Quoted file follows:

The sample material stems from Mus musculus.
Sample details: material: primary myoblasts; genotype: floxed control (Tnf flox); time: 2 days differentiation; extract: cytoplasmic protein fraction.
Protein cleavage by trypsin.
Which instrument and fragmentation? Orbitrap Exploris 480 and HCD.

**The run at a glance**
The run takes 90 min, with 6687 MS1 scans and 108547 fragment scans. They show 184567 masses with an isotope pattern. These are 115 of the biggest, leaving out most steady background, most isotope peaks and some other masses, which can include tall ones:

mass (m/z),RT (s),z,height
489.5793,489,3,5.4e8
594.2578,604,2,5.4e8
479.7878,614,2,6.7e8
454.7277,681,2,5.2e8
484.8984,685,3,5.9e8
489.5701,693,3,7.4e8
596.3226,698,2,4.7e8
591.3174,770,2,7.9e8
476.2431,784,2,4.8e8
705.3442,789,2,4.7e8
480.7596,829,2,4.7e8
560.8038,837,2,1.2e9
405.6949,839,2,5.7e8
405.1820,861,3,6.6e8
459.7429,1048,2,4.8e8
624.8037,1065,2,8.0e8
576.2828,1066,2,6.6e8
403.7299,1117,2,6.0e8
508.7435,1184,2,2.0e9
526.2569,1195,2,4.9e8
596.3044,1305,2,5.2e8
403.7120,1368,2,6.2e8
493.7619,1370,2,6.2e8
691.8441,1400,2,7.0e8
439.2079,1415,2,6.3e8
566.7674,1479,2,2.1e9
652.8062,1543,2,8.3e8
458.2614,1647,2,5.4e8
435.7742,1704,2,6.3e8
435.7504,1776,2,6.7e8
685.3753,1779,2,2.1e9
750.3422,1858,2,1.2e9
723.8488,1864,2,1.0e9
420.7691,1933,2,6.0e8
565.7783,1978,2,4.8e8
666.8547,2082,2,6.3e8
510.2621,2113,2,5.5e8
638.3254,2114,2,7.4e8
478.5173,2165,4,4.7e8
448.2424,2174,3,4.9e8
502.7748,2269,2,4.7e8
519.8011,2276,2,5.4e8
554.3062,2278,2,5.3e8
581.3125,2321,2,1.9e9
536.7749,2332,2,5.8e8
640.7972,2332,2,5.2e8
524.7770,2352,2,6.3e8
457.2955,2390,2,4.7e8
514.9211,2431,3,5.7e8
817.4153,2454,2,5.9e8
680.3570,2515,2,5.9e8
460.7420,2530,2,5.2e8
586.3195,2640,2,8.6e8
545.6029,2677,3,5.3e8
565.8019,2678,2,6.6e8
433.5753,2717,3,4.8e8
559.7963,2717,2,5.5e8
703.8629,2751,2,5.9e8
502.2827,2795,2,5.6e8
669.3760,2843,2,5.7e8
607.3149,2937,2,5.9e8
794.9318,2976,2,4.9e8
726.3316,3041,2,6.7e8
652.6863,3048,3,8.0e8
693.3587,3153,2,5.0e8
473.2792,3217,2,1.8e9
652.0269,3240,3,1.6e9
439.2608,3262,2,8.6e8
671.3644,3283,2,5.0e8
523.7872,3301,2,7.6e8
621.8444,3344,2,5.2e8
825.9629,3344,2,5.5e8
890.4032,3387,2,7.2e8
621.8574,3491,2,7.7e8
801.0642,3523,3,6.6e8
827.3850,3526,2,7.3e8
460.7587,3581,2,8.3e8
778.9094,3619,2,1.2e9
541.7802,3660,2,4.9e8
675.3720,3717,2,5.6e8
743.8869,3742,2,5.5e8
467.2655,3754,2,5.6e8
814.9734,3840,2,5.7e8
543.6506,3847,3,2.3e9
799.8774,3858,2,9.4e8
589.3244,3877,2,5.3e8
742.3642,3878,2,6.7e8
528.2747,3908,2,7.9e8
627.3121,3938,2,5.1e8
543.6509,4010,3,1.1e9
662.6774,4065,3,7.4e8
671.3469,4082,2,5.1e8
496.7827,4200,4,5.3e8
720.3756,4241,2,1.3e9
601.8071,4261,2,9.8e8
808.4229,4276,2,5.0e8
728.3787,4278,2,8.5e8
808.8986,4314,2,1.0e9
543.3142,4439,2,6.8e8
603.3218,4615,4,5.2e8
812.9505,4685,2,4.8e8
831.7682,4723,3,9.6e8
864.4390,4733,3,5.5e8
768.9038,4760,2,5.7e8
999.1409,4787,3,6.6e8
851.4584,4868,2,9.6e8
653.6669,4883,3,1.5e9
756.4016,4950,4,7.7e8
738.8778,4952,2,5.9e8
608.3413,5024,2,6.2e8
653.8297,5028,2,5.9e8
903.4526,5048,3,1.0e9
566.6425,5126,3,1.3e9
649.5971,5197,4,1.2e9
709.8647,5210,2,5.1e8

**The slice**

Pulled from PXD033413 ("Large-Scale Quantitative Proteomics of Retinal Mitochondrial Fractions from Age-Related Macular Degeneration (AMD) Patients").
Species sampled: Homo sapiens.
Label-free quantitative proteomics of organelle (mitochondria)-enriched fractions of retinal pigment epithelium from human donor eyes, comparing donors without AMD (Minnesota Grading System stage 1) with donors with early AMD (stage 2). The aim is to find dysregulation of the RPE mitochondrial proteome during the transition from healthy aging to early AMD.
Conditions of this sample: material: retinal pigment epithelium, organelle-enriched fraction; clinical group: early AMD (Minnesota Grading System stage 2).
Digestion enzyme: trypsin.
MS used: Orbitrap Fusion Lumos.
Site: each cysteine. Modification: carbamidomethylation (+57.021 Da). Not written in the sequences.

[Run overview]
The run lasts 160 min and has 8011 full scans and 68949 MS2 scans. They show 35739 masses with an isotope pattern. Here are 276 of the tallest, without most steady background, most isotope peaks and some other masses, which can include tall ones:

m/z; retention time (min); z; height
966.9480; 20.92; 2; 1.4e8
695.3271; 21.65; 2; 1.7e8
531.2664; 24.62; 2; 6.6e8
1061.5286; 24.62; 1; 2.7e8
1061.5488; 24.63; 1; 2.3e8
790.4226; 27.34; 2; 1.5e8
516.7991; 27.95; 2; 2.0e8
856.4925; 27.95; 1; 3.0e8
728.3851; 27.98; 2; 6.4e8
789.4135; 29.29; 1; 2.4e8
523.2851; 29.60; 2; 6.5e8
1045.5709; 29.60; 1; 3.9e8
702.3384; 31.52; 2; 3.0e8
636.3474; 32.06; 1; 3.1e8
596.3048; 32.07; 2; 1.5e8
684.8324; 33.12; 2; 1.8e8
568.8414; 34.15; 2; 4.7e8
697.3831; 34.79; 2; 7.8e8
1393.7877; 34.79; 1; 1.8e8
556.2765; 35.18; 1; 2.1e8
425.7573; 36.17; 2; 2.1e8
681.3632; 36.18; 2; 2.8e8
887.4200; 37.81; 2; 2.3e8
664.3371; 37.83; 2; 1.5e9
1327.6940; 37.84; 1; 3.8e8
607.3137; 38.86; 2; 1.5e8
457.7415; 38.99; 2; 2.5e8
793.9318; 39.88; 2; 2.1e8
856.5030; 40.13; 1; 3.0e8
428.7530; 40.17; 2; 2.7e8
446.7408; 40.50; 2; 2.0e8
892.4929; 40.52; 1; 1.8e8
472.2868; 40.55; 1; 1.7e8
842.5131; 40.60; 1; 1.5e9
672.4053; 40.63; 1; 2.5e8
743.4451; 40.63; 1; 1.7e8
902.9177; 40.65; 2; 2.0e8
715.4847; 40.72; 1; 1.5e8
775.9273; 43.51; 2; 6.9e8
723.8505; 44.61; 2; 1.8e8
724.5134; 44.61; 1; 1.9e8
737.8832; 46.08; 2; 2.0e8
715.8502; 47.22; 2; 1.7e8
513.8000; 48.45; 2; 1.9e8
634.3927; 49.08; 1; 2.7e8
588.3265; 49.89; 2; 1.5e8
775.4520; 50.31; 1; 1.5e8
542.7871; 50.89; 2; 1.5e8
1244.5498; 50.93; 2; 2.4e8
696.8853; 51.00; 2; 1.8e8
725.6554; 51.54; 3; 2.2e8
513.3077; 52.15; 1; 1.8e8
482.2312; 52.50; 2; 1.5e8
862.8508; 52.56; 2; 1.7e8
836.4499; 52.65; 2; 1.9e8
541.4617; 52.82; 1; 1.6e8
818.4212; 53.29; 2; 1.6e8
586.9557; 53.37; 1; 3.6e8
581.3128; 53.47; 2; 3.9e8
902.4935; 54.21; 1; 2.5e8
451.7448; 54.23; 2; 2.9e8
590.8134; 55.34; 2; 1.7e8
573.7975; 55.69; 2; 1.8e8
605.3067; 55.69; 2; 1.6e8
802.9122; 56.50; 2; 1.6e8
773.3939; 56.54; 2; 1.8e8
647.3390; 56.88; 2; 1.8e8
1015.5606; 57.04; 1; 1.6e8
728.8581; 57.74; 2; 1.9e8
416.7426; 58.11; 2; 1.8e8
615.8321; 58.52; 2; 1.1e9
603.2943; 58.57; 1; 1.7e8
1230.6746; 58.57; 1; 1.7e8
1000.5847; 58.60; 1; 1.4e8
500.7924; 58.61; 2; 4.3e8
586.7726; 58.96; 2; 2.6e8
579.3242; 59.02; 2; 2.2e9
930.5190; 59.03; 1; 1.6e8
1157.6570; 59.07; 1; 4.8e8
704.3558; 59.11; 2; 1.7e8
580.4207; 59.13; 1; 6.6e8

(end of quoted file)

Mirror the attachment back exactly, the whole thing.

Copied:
The sample material stems from Mus musculus.
Sample details: material: primary myoblasts; genotype: floxed control (Tnf flox); time: 2 days differentiation; extract: cytoplasmic protein fraction.
Protein cleavage by trypsin.
Which instrument and fragmentation? Orbitrap Exploris 480 and HCD.

**The run at a glance**
The run takes 90 min, with 6687 MS1 scans and 108547 fragment scans. They show 184567 masses with an isotope pattern. These are 115 of the biggest, leaving out most steady background, most isotope peaks and some other masses, which can include tall ones:

mass (m/z),RT (s),z,height
489.5793,489,3,5.4e8
594.2578,604,2,5.4e8
479.7878,614,2,6.7e8
454.7277,681,2,5.2e8
484.8984,685,3,5.9e8
489.5701,693,3,7.4e8
596.3226,698,2,4.7e8
591.3174,770,2,7.9e8
476.2431,784,2,4.8e8
705.3442,789,2,4.7e8
480.7596,829,2,4.7e8
560.8038,837,2,1.2e9
405.6949,839,2,5.7e8
405.1820,861,3,6.6e8
459.7429,1048,2,4.8e8
624.8037,1065,2,8.0e8
576.2828,1066,2,6.6e8
403.7299,1117,2,6.0e8
508.7435,1184,2,2.0e9
526.2569,1195,2,4.9e8
596.3044,1305,2,5.2e8
403.7120,1368,2,6.2e8
493.7619,1370,2,6.2e8
691.8441,1400,2,7.0e8
439.2079,1415,2,6.3e8
566.7674,1479,2,2.1e9
652.8062,1543,2,8.3e8
458.2614,1647,2,5.4e8
435.7742,1704,2,6.3e8
435.7504,1776,2,6.7e8
685.3753,1779,2,2.1e9
750.3422,1858,2,1.2e9
723.8488,1864,2,1.0e9
420.7691,1933,2,6.0e8
565.7783,1978,2,4.8e8
666.8547,2082,2,6.3e8
510.2621,2113,2,5.5e8
638.3254,2114,2,7.4e8
478.5173,2165,4,4.7e8
448.2424,2174,3,4.9e8
502.7748,2269,2,4.7e8
519.8011,2276,2,5.4e8
554.3062,2278,2,5.3e8
581.3125,2321,2,1.9e9
536.7749,2332,2,5.8e8
640.7972,2332,2,5.2e8
524.7770,2352,2,6.3e8
457.2955,2390,2,4.7e8
514.9211,2431,3,5.7e8
817.4153,2454,2,5.9e8
680.3570,2515,2,5.9e8
460.7420,2530,2,5.2e8
586.3195,2640,2,8.6e8
545.6029,2677,3,5.3e8
565.8019,2678,2,6.6e8
433.5753,2717,3,4.8e8
559.7963,2717,2,5.5e8
703.8629,2751,2,5.9e8
502.2827,2795,2,5.6e8
669.3760,2843,2,5.7e8
607.3149,2937,2,5.9e8
794.9318,2976,2,4.9e8
726.3316,3041,2,6.7e8
652.6863,3048,3,8.0e8
693.3587,3153,2,5.0e8
473.2792,3217,2,1.8e9
652.0269,3240,3,1.6e9
439.2608,3262,2,8.6e8
671.3644,3283,2,5.0e8
523.7872,3301,2,7.6e8
621.8444,3344,2,5.2e8
825.9629,3344,2,5.5e8
890.4032,3387,2,7.2e8
621.8574,3491,2,7.7e8
801.0642,3523,3,6.6e8
827.3850,3526,2,7.3e8
460.7587,3581,2,8.3e8
778.9094,3619,2,1.2e9
541.7802,3660,2,4.9e8
675.3720,3717,2,5.6e8
743.8869,3742,2,5.5e8
467.2655,3754,2,5.6e8
814.9734,3840,2,5.7e8
543.6506,3847,3,2.3e9
799.8774,3858,2,9.4e8
589.3244,3877,2,5.3e8
742.3642,3878,2,6.7e8
528.2747,3908,2,7.9e8
627.3121,3938,2,5.1e8
543.6509,4010,3,1.1e9
662.6774,4065,3,7.4e8
671.3469,4082,2,5.1e8
496.7827,4200,4,5.3e8
720.3756,4241,2,1.3e9
601.8071,4261,2,9.8e8
808.4229,4276,2,5.0e8
728.3787,4278,2,8.5e8
808.8986,4314,2,1.0e9
543.3142,4439,2,6.8e8
603.3218,4615,4,5.2e8
812.9505,4685,2,4.8e8
831.7682,4723,3,9.6e8
864.4390,4733,3,5.5e8
768.9038,4760,2,5.7e8
999.1409,4787,3,6.6e8
851.4584,4868,2,9.6e8
653.6669,4883,3,1.5e9
756.4016,4950,4,7.7e8
738.8778,4952,2,5.9e8
608.3413,5024,2,6.2e8
653.8297,5028,2,5.9e8
903.4526,5048,3,1.0e9
566.6425,5126,3,1.3e9
649.5971,5197,4,1.2e9
709.8647,5210,2,5.1e8

**The slice**

Pulled from PXD033413 ("Large-Scale Quantitative Proteomics of Retinal Mitochondrial Fractions from Age-Related Macular Degeneration (AMD) Patients").
Species sampled: Homo sapiens.
Label-free quantitative proteomics of organelle (mitochondria)-enriched fractions of retinal pigment epithelium from human donor eyes, comparing donors without AMD (Minnesota Grading System stage 1) with donors with early AMD (stage 2). The aim is to find dysregulation of the RPE mitochondrial proteome during the transition from healthy aging to early AMD.
Conditions of this sample: material: retinal pigment epithelium, organelle-enriched fraction; clinical group: early AMD (Minnesota Grading System stage 2).
Digestion enzyme: trypsin.
MS used: Orbitrap Fusion Lumos.
Site: each cysteine. Modification: carbamidomethylation (+57.021 Da). Not written in the sequences.

[Run overview]
The run lasts 160 min and has 8011 full scans and 68949 MS2 scans. They show 35739 masses with an isotope pattern. Here are 276 of the tallest, without most steady background, most isotope peaks and some other masses, which can include tall ones:

m/z; retention time (min); z; height
966.9480; 20.92; 2; 1.4e8
695.3271; 21.65; 2; 1.7e8
531.2664; 24.62; 2; 6.6e8
1061.5286; 24.62; 1; 2.7e8
1061.5488; 24.63; 1; 2.3e8
790.4226; 27.34; 2; 1.5e8
516.7991; 27.95; 2; 2.0e8
856.4925; 27.95; 1; 3.0e8
728.3851; 27.98; 2; 6.4e8
789.4135; 29.29; 1; 2.4e8
523.2851; 29.60; 2; 6.5e8
1045.5709; 29.60; 1; 3.9e8
702.3384; 31.52; 2; 3.0e8
636.3474; 32.06; 1; 3.1e8
596.3048; 32.07; 2; 1.5e8
684.8324; 33.12; 2; 1.8e8
568.8414; 34.15; 2; 4.7e8
697.3831; 34.79; 2; 7.8e8
1393.7877; 34.79; 1; 1.8e8
556.2765; 35.18; 1; 2.1e8
425.7573; 36.17; 2; 2.1e8
681.3632; 36.18; 2; 2.8e8
887.4200; 37.81; 2; 2.3e8
664.3371; 37.83; 2; 1.5e9
1327.6940; 37.84; 1; 3.8e8
607.3137; 38.86; 2; 1.5e8
457.7415; 38.99; 2; 2.5e8
793.9318; 39.88; 2; 2.1e8
856.5030; 40.13; 1; 3.0e8
428.7530; 40.17; 2; 2.7e8
446.7408; 40.50; 2; 2.0e8
892.4929; 40.52; 1; 1.8e8
472.2868; 40.55; 1; 1.7e8
842.5131; 40.60; 1; 1.5e9
672.4053; 40.63; 1; 2.5e8
743.4451; 40.63; 1; 1.7e8
902.9177; 40.65; 2; 2.0e8
715.4847; 40.72; 1; 1.5e8
775.9273; 43.51; 2; 6.9e8
723.8505; 44.61; 2; 1.8e8
724.5134; 44.61; 1; 1.9e8
737.8832; 46.08; 2; 2.0e8
715.8502; 47.22; 2; 1.7e8
513.8000; 48.45; 2; 1.9e8
634.3927; 49.08; 1; 2.7e8
588.3265; 49.89; 2; 1.5e8
775.4520; 50.31; 1; 1.5e8
542.7871; 50.89; 2; 1.5e8
1244.5498; 50.93; 2; 2.4e8
696.8853; 51.00; 2; 1.8e8
725.6554; 51.54; 3; 2.2e8
513.3077; 52.15; 1; 1.8e8
482.2312; 52.50; 2; 1.5e8
862.8508; 52.56; 2; 1.7e8
836.4499; 52.65; 2; 1.9e8
541.4617; 52.82; 1; 1.6e8
818.4212; 53.29; 2; 1.6e8
586.9557; 53.37; 1; 3.6e8
581.3128; 53.47; 2; 3.9e8
902.4935; 54.21; 1; 2.5e8
451.7448; 54.23; 2; 2.9e8
590.8134; 55.34; 2; 1.7e8
573.7975; 55.69; 2; 1.8e8
605.3067; 55.69; 2; 1.6e8
802.9122; 56.50; 2; 1.6e8
773.3939; 56.54; 2; 1.8e8
647.3390; 56.88; 2; 1.8e8
1015.5606; 57.04; 1; 1.6e8
728.8581; 57.74; 2; 1.9e8
416.7426; 58.11; 2; 1.8e8
615.8321; 58.52; 2; 1.1e9
603.2943; 58.57; 1; 1.7e8
1230.6746; 58.57; 1; 1.7e8
1000.5847; 58.60; 1; 1.4e8
500.7924; 58.61; 2; 4.3e8
586.7726; 58.96; 2; 2.6e8
579.3242; 59.02; 2; 2.2e9
930.5190; 59.03; 1; 1.6e8
1157.6570; 59.07; 1; 4.8e8
704.3558; 59.11; 2; 1.7e8
580.4207; 59.13; 1; 6.6e8